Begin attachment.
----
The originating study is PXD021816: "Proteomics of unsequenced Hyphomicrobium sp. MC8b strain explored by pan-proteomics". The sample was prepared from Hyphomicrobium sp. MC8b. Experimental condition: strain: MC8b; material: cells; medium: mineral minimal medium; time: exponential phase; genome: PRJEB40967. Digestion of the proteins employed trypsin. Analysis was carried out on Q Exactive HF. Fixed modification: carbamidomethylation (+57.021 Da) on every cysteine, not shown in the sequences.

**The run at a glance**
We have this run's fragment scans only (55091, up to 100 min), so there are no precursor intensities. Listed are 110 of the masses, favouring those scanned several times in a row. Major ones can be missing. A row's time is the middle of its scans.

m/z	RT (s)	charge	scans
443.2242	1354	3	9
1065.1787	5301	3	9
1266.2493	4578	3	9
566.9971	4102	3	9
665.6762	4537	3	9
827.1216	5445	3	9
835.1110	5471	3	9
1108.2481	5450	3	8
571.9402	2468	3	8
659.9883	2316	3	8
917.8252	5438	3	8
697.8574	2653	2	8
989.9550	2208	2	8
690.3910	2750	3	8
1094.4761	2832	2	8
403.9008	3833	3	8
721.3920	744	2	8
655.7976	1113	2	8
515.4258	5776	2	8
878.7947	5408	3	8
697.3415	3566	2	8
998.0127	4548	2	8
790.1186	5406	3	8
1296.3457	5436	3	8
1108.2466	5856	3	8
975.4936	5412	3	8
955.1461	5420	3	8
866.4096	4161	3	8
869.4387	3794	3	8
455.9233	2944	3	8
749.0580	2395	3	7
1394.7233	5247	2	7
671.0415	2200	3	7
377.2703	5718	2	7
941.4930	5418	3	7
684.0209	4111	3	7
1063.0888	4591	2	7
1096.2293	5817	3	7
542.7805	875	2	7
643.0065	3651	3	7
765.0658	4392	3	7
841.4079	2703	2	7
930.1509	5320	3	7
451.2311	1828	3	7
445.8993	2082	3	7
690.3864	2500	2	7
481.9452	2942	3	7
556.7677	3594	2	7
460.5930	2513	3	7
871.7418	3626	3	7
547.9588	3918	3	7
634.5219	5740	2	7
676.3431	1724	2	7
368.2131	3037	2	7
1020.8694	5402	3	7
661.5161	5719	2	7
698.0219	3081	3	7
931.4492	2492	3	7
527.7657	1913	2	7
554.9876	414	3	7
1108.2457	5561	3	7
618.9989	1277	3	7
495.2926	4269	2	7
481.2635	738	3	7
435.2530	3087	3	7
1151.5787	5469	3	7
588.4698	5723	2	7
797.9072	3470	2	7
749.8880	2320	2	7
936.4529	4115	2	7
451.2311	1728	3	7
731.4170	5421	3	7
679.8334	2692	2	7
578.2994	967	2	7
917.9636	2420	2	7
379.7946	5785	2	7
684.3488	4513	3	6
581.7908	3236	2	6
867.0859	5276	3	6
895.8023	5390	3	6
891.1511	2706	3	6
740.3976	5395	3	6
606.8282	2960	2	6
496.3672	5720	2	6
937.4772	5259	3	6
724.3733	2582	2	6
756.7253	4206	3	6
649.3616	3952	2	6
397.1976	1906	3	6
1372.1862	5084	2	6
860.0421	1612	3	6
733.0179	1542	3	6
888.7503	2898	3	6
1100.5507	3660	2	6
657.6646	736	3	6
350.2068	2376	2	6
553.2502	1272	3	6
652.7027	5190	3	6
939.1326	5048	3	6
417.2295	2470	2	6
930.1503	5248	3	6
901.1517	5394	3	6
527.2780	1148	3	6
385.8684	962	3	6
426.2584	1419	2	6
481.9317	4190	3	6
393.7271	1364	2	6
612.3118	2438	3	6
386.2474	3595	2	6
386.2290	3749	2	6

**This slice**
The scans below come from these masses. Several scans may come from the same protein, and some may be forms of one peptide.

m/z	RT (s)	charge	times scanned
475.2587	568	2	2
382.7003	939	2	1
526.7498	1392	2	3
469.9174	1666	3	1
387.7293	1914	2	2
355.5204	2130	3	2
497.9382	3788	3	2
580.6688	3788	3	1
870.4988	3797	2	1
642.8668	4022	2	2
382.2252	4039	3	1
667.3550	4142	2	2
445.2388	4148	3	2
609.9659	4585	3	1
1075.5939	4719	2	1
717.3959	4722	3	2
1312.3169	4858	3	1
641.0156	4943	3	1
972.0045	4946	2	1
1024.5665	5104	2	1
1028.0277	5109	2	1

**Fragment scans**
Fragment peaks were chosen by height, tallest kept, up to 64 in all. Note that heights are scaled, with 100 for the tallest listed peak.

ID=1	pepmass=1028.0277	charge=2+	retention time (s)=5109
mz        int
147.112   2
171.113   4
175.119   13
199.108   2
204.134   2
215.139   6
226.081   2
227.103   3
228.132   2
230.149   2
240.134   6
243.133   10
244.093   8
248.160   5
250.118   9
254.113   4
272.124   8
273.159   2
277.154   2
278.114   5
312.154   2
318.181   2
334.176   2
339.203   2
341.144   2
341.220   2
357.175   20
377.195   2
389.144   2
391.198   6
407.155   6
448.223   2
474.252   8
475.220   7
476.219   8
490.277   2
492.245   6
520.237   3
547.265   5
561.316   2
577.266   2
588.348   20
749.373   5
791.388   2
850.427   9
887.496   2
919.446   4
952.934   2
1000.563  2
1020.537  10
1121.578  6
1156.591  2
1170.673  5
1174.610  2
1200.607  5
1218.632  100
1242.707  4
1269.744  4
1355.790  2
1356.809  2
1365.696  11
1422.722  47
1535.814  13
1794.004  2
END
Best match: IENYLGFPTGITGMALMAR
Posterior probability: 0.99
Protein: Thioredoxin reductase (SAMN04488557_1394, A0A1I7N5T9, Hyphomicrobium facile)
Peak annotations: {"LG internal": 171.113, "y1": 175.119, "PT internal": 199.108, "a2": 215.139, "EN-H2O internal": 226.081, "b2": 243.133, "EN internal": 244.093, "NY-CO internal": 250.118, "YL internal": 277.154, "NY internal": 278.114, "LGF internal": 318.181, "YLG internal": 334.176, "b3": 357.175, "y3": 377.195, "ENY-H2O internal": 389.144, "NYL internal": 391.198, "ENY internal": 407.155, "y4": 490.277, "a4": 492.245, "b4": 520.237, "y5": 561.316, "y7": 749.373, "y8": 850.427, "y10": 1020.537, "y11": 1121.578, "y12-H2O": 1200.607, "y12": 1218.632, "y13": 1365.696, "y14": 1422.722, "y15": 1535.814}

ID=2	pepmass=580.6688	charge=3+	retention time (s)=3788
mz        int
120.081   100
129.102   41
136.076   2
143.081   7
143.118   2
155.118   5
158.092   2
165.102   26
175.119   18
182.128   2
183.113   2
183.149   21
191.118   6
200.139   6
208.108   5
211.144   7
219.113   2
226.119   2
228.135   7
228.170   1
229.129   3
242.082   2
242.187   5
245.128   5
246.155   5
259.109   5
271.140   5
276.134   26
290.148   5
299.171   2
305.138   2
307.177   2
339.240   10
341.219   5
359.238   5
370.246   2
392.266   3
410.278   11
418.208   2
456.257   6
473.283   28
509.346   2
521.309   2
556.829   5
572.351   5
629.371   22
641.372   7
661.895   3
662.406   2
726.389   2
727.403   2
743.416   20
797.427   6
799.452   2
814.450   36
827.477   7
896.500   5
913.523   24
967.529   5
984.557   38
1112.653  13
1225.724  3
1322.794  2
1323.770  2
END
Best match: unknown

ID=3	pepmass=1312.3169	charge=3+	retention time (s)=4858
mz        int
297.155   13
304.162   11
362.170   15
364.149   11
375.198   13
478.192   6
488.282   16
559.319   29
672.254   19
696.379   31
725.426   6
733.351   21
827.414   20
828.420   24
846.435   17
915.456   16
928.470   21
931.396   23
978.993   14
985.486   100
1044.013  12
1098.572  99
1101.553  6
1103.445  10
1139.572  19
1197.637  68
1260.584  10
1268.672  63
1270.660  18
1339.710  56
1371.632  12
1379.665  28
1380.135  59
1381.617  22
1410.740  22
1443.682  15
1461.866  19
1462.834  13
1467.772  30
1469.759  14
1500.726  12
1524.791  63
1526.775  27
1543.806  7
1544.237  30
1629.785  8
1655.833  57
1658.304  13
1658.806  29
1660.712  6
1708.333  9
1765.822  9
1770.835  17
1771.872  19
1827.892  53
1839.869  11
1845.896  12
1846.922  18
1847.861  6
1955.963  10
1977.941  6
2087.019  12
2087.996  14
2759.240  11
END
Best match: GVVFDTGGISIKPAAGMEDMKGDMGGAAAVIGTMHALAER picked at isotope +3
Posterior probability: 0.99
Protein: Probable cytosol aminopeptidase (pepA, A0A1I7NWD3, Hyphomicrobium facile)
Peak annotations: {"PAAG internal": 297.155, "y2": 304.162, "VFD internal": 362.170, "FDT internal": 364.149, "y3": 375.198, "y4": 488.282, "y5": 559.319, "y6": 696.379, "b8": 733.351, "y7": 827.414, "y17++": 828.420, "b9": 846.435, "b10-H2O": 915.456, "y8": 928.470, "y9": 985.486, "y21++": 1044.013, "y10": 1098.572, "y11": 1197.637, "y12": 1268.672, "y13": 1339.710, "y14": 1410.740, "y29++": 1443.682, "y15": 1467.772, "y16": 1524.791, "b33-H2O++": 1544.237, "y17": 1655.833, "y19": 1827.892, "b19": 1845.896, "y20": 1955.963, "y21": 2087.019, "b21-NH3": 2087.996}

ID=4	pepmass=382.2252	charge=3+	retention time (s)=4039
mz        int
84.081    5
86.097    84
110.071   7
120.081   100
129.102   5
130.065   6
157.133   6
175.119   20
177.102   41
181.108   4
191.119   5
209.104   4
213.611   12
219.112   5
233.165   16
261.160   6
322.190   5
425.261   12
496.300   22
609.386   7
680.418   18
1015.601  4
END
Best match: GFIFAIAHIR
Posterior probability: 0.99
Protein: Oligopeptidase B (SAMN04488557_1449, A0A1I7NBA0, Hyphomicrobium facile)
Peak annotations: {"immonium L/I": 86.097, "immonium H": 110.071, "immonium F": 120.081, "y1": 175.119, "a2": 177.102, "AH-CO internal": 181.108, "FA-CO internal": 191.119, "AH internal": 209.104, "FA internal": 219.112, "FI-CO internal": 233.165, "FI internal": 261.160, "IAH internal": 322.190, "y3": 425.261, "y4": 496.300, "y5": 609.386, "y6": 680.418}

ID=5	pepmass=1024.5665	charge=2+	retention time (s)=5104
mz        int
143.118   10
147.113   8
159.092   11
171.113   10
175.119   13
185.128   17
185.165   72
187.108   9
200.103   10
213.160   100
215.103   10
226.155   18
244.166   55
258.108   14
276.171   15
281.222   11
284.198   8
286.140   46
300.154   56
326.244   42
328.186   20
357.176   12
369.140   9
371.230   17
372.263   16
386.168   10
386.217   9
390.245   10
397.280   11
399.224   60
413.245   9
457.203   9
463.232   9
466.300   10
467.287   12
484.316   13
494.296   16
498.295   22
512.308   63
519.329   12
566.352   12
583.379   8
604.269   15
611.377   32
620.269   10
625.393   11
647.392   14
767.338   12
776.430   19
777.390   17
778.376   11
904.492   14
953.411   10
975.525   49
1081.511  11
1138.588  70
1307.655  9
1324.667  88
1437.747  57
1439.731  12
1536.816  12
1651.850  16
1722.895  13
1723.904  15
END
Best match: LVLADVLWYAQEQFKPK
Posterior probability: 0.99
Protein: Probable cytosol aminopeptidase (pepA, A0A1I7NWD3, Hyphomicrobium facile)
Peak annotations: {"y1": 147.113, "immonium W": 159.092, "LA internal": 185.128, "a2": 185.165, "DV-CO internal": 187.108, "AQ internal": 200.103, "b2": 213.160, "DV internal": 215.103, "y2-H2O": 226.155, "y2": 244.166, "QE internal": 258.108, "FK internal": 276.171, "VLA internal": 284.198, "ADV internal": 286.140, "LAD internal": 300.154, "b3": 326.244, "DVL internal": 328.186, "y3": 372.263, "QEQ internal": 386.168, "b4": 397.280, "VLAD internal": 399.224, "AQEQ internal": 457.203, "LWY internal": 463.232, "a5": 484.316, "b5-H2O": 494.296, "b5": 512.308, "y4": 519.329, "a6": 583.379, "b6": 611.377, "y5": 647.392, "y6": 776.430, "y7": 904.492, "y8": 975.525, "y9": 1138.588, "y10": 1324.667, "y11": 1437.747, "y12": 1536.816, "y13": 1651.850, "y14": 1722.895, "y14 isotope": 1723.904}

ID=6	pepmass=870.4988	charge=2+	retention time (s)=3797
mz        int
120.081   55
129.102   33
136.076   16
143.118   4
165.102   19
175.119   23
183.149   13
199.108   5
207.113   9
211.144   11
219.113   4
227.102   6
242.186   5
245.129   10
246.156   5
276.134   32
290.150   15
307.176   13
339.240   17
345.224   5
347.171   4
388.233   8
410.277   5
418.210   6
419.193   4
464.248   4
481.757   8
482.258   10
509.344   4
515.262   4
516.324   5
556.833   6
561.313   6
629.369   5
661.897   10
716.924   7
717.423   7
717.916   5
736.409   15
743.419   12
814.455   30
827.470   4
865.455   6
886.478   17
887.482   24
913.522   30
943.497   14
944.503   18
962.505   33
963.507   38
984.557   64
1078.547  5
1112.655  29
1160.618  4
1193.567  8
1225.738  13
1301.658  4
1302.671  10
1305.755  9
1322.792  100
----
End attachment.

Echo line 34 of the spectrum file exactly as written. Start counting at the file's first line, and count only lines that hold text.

455.9233	2944	3	8